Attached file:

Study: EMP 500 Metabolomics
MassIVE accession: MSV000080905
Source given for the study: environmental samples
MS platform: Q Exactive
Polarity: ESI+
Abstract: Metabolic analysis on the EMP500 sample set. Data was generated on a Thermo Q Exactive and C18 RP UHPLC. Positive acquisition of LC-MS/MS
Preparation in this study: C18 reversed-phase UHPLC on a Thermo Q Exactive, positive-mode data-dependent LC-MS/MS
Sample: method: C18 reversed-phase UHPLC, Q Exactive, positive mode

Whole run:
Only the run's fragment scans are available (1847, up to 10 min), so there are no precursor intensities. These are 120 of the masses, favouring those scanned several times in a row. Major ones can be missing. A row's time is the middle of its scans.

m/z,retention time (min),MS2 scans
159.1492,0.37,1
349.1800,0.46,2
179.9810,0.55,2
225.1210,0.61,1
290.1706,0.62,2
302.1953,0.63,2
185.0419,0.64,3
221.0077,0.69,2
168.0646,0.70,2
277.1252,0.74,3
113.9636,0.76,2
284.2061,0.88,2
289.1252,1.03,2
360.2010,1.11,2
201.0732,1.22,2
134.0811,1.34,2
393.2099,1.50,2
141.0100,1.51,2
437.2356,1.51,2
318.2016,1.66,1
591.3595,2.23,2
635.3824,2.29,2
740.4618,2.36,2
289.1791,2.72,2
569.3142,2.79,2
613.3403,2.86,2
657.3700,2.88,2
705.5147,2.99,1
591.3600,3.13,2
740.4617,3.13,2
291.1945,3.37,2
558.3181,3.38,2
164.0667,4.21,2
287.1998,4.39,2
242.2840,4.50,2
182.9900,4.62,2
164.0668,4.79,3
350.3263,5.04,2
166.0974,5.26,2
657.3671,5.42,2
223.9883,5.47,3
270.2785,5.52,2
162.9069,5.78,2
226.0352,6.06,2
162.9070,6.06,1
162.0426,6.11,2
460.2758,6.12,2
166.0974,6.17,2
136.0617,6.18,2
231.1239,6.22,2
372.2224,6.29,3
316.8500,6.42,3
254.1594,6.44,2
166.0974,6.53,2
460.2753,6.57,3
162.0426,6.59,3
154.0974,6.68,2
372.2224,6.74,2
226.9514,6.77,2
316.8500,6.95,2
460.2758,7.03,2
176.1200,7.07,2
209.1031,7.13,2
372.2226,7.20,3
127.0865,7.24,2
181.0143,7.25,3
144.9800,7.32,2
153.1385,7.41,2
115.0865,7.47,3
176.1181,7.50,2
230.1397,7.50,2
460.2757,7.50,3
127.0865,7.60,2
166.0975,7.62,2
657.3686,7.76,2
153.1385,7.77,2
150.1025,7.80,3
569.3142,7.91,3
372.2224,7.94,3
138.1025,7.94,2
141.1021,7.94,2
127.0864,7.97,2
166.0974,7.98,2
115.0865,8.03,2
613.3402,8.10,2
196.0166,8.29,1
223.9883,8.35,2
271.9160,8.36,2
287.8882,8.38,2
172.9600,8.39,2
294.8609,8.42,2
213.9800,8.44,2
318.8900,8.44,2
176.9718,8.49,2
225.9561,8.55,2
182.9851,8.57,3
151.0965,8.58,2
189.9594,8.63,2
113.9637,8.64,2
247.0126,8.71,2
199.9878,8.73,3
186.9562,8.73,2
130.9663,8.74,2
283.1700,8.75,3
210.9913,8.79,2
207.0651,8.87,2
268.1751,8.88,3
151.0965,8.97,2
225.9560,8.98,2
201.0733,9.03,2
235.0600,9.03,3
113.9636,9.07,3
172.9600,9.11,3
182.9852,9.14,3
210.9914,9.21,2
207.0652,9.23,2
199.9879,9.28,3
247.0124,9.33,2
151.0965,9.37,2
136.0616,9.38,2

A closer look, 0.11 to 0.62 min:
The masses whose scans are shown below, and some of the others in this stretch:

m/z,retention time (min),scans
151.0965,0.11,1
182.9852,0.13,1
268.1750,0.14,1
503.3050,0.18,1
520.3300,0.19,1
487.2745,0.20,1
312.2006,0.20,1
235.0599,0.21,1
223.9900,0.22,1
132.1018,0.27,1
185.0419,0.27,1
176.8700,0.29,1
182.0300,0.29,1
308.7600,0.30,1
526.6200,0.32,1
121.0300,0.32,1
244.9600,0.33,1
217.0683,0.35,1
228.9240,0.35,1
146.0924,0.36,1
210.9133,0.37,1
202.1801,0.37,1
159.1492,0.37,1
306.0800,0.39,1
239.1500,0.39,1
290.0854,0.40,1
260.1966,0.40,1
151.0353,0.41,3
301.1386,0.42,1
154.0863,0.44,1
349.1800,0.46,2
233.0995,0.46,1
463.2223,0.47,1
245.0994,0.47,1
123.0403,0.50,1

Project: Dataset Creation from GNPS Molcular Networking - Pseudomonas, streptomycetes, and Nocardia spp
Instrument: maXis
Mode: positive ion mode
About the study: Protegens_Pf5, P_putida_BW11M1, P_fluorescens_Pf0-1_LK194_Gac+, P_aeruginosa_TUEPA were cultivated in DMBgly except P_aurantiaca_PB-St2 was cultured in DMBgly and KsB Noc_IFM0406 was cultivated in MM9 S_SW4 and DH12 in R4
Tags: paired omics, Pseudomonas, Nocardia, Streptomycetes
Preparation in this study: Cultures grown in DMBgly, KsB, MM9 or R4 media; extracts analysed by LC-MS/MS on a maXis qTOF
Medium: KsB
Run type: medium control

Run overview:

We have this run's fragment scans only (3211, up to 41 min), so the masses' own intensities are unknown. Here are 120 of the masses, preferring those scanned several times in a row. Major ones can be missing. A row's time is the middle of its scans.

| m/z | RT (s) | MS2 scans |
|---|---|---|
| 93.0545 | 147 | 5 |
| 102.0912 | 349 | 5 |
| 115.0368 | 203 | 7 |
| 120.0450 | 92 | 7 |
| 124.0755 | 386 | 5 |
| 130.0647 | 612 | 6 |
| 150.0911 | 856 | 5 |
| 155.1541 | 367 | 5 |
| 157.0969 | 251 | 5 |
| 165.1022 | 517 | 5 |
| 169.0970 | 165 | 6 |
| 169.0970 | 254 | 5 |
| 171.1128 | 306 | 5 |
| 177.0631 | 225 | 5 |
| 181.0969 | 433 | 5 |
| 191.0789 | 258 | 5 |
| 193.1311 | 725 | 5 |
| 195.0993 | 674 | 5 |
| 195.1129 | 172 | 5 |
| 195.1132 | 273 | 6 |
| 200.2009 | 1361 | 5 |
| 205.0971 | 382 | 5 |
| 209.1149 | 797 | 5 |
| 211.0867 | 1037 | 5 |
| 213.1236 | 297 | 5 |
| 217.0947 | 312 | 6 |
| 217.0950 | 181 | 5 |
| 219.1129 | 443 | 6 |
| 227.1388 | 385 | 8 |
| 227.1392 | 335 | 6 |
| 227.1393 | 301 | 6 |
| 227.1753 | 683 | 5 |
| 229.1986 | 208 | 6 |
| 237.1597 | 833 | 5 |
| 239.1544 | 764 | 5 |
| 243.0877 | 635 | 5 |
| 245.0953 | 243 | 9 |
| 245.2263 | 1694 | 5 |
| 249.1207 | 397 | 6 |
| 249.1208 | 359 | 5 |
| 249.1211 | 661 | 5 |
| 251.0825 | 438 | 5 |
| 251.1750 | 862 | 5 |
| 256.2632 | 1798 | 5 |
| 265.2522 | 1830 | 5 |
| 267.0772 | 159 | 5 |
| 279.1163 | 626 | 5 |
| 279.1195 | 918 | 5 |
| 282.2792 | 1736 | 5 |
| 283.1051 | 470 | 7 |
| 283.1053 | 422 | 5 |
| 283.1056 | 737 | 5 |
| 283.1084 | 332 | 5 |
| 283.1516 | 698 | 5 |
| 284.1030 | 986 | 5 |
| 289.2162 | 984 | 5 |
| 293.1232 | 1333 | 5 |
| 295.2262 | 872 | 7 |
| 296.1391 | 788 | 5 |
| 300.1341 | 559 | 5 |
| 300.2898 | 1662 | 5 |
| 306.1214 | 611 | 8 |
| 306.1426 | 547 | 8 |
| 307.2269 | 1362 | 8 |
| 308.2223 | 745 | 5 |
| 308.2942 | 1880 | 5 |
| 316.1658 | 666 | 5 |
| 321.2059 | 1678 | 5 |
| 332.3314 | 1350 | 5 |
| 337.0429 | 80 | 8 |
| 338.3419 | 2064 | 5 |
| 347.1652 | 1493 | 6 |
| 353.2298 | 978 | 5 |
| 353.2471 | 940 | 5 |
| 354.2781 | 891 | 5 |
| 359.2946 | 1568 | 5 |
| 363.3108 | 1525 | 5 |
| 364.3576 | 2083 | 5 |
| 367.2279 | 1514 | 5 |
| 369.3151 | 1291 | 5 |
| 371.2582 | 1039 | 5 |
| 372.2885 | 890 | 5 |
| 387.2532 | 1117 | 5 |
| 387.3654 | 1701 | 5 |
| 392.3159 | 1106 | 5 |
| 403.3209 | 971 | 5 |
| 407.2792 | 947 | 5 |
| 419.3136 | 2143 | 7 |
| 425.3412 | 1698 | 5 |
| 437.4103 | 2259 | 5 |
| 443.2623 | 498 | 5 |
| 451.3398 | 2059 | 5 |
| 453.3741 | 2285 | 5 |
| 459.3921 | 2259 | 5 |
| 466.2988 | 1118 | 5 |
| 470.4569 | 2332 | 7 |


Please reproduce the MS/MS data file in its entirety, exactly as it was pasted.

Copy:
Study: EMP 500 Metabolomics
MassIVE accession: MSV000080905
Source given for the study: environmental samples
MS platform: Q Exactive
Polarity: ESI+
Abstract: Metabolic analysis on the EMP500 sample set. Data was generated on a Thermo Q Exactive and C18 RP UHPLC. Positive acquisition of LC-MS/MS
Preparation in this study: C18 reversed-phase UHPLC on a Thermo Q Exactive, positive-mode data-dependent LC-MS/MS
Sample: method: C18 reversed-phase UHPLC, Q Exactive, positive mode

Whole run:
Only the run's fragment scans are available (1847, up to 10 min), so there are no precursor intensities. These are 120 of the masses, favouring those scanned several times in a row. Major ones can be missing. A row's time is the middle of its scans.

m/z,retention time (min),MS2 scans
159.1492,0.37,1
349.1800,0.46,2
179.9810,0.55,2
225.1210,0.61,1
290.1706,0.62,2
302.1953,0.63,2
185.0419,0.64,3
221.0077,0.69,2
168.0646,0.70,2
277.1252,0.74,3
113.9636,0.76,2
284.2061,0.88,2
289.1252,1.03,2
360.2010,1.11,2
201.0732,1.22,2
134.0811,1.34,2
393.2099,1.50,2
141.0100,1.51,2
437.2356,1.51,2
318.2016,1.66,1
591.3595,2.23,2
635.3824,2.29,2
740.4618,2.36,2
289.1791,2.72,2
569.3142,2.79,2
613.3403,2.86,2
657.3700,2.88,2
705.5147,2.99,1
591.3600,3.13,2
740.4617,3.13,2
291.1945,3.37,2
558.3181,3.38,2
164.0667,4.21,2
287.1998,4.39,2
242.2840,4.50,2
182.9900,4.62,2
164.0668,4.79,3
350.3263,5.04,2
166.0974,5.26,2
657.3671,5.42,2
223.9883,5.47,3
270.2785,5.52,2
162.9069,5.78,2
226.0352,6.06,2
162.9070,6.06,1
162.0426,6.11,2
460.2758,6.12,2
166.0974,6.17,2
136.0617,6.18,2
231.1239,6.22,2
372.2224,6.29,3
316.8500,6.42,3
254.1594,6.44,2
166.0974,6.53,2
460.2753,6.57,3
162.0426,6.59,3
154.0974,6.68,2
372.2224,6.74,2
226.9514,6.77,2
316.8500,6.95,2
460.2758,7.03,2
176.1200,7.07,2
209.1031,7.13,2
372.2226,7.20,3
127.0865,7.24,2
181.0143,7.25,3
144.9800,7.32,2
153.1385,7.41,2
115.0865,7.47,3
176.1181,7.50,2
230.1397,7.50,2
460.2757,7.50,3
127.0865,7.60,2
166.0975,7.62,2
657.3686,7.76,2
153.1385,7.77,2
150.1025,7.80,3
569.3142,7.91,3
372.2224,7.94,3
138.1025,7.94,2
141.1021,7.94,2
127.0864,7.97,2
166.0974,7.98,2
115.0865,8.03,2
613.3402,8.10,2
196.0166,8.29,1
223.9883,8.35,2
271.9160,8.36,2
287.8882,8.38,2
172.9600,8.39,2
294.8609,8.42,2
213.9800,8.44,2
318.8900,8.44,2
176.9718,8.49,2
225.9561,8.55,2
182.9851,8.57,3
151.0965,8.58,2
189.9594,8.63,2
113.9637,8.64,2
247.0126,8.71,2
199.9878,8.73,3
186.9562,8.73,2
130.9663,8.74,2
283.1700,8.75,3
210.9913,8.79,2
207.0651,8.87,2
268.1751,8.88,3
151.0965,8.97,2
225.9560,8.98,2
201.0733,9.03,2
235.0600,9.03,3
113.9636,9.07,3
172.9600,9.11,3
182.9852,9.14,3
210.9914,9.21,2
207.0652,9.23,2
199.9879,9.28,3
247.0124,9.33,2
151.0965,9.37,2
136.0616,9.38,2

A closer look, 0.11 to 0.62 min:
The masses whose scans are shown below, and some of the others in this stretch:

m/z,retention time (min),scans
151.0965,0.11,1
182.9852,0.13,1
268.1750,0.14,1
503.3050,0.18,1
520.3300,0.19,1
487.2745,0.20,1
312.2006,0.20,1
235.0599,0.21,1
223.9900,0.22,1
132.1018,0.27,1
185.0419,0.27,1
176.8700,0.29,1
182.0300,0.29,1
308.7600,0.30,1
526.6200,0.32,1
121.0300,0.32,1
244.9600,0.33,1
217.0683,0.35,1
228.9240,0.35,1
146.0924,0.36,1
210.9133,0.37,1
202.1801,0.37,1
159.1492,0.37,1
306.0800,0.39,1
239.1500,0.39,1
290.0854,0.40,1
260.1966,0.40,1
151.0353,0.41,3
301.1386,0.42,1
154.0863,0.44,1
349.1800,0.46,2
233.0995,0.46,1
463.2223,0.47,1
245.0994,0.47,1
123.0403,0.50,1

Project: Dataset Creation from GNPS Molcular Networking - Pseudomonas, streptomycetes, and Nocardia spp
Instrument: maXis
Mode: positive ion mode
About the study: Protegens_Pf5, P_putida_BW11M1, P_fluorescens_Pf0-1_LK194_Gac+, P_aeruginosa_TUEPA were cultivated in DMBgly except P_aurantiaca_PB-St2 was cultured in DMBgly and KsB Noc_IFM0406 was cultivated in MM9 S_SW4 and DH12 in R4
Tags: paired omics, Pseudomonas, Nocardia, Streptomycetes
Preparation in this study: Cultures grown in DMBgly, KsB, MM9 or R4 media; extracts analysed by LC-MS/MS on a maXis qTOF
Medium: KsB
Run type: medium control

Run overview:

We have this run's fragment scans only (3211, up to 41 min), so the masses' own intensities are unknown. Here are 120 of the masses, preferring those scanned several times in a row. Major ones can be missing. A row's time is the middle of its scans.

| m/z | RT (s) | MS2 scans |
|---|---|---|
| 93.0545 | 147 | 5 |
| 102.0912 | 349 | 5 |
| 115.0368 | 203 | 7 |
| 120.0450 | 92 | 7 |
| 124.0755 | 386 | 5 |
| 130.0647 | 612 | 6 |
| 150.0911 | 856 | 5 |
| 155.1541 | 367 | 5 |
| 157.0969 | 251 | 5 |
| 165.1022 | 517 | 5 |
| 169.0970 | 165 | 6 |
| 169.0970 | 254 | 5 |
| 171.1128 | 306 | 5 |
| 177.0631 | 225 | 5 |
| 181.0969 | 433 | 5 |
| 191.0789 | 258 | 5 |
| 193.1311 | 725 | 5 |
| 195.0993 | 674 | 5 |
| 195.1129 | 172 | 5 |
| 195.1132 | 273 | 6 |
| 200.2009 | 1361 | 5 |
| 205.0971 | 382 | 5 |
| 209.1149 | 797 | 5 |
| 211.0867 | 1037 | 5 |
| 213.1236 | 297 | 5 |
| 217.0947 | 312 | 6 |
| 217.0950 | 181 | 5 |
| 219.1129 | 443 | 6 |
| 227.1388 | 385 | 8 |
| 227.1392 | 335 | 6 |
| 227.1393 | 301 | 6 |
| 227.1753 | 683 | 5 |
| 229.1986 | 208 | 6 |
| 237.1597 | 833 | 5 |
| 239.1544 | 764 | 5 |
| 243.0877 | 635 | 5 |
| 245.0953 | 243 | 9 |
| 245.2263 | 1694 | 5 |
| 249.1207 | 397 | 6 |
| 249.1208 | 359 | 5 |
| 249.1211 | 661 | 5 |
| 251.0825 | 438 | 5 |
| 251.1750 | 862 | 5 |
| 256.2632 | 1798 | 5 |
| 265.2522 | 1830 | 5 |
| 267.0772 | 159 | 5 |
| 279.1163 | 626 | 5 |
| 279.1195 | 918 | 5 |
| 282.2792 | 1736 | 5 |
| 283.1051 | 470 | 7 |
| 283.1053 | 422 | 5 |
| 283.1056 | 737 | 5 |
| 283.1084 | 332 | 5 |
| 283.1516 | 698 | 5 |
| 284.1030 | 986 | 5 |
| 289.2162 | 984 | 5 |
| 293.1232 | 1333 | 5 |
| 295.2262 | 872 | 7 |
| 296.1391 | 788 | 5 |
| 300.1341 | 559 | 5 |
| 300.2898 | 1662 | 5 |
| 306.1214 | 611 | 8 |
| 306.1426 | 547 | 8 |
| 307.2269 | 1362 | 8 |
| 308.2223 | 745 | 5 |
| 308.2942 | 1880 | 5 |
| 316.1658 | 666 | 5 |
| 321.2059 | 1678 | 5 |
| 332.3314 | 1350 | 5 |
| 337.0429 | 80 | 8 |
| 338.3419 | 2064 | 5 |
| 347.1652 | 1493 | 6 |
| 353.2298 | 978 | 5 |
| 353.2471 | 940 | 5 |
| 354.2781 | 891 | 5 |
| 359.2946 | 1568 | 5 |
| 363.3108 | 1525 | 5 |
| 364.3576 | 2083 | 5 |
| 367.2279 | 1514 | 5 |
| 369.3151 | 1291 | 5 |
| 371.2582 | 1039 | 5 |
| 372.2885 | 890 | 5 |
| 387.2532 | 1117 | 5 |
| 387.3654 | 1701 | 5 |
| 392.3159 | 1106 | 5 |
| 403.3209 | 971 | 5 |
| 407.2792 | 947 | 5 |
| 419.3136 | 2143 | 7 |
| 425.3412 | 1698 | 5 |
| 437.4103 | 2259 | 5 |
| 443.2623 | 498 | 5 |
| 451.3398 | 2059 | 5 |
| 453.3741 | 2285 | 5 |
| 459.3921 | 2259 | 5 |
| 466.2988 | 1118 | 5 |
| 470.4569 | 2332 | 7 |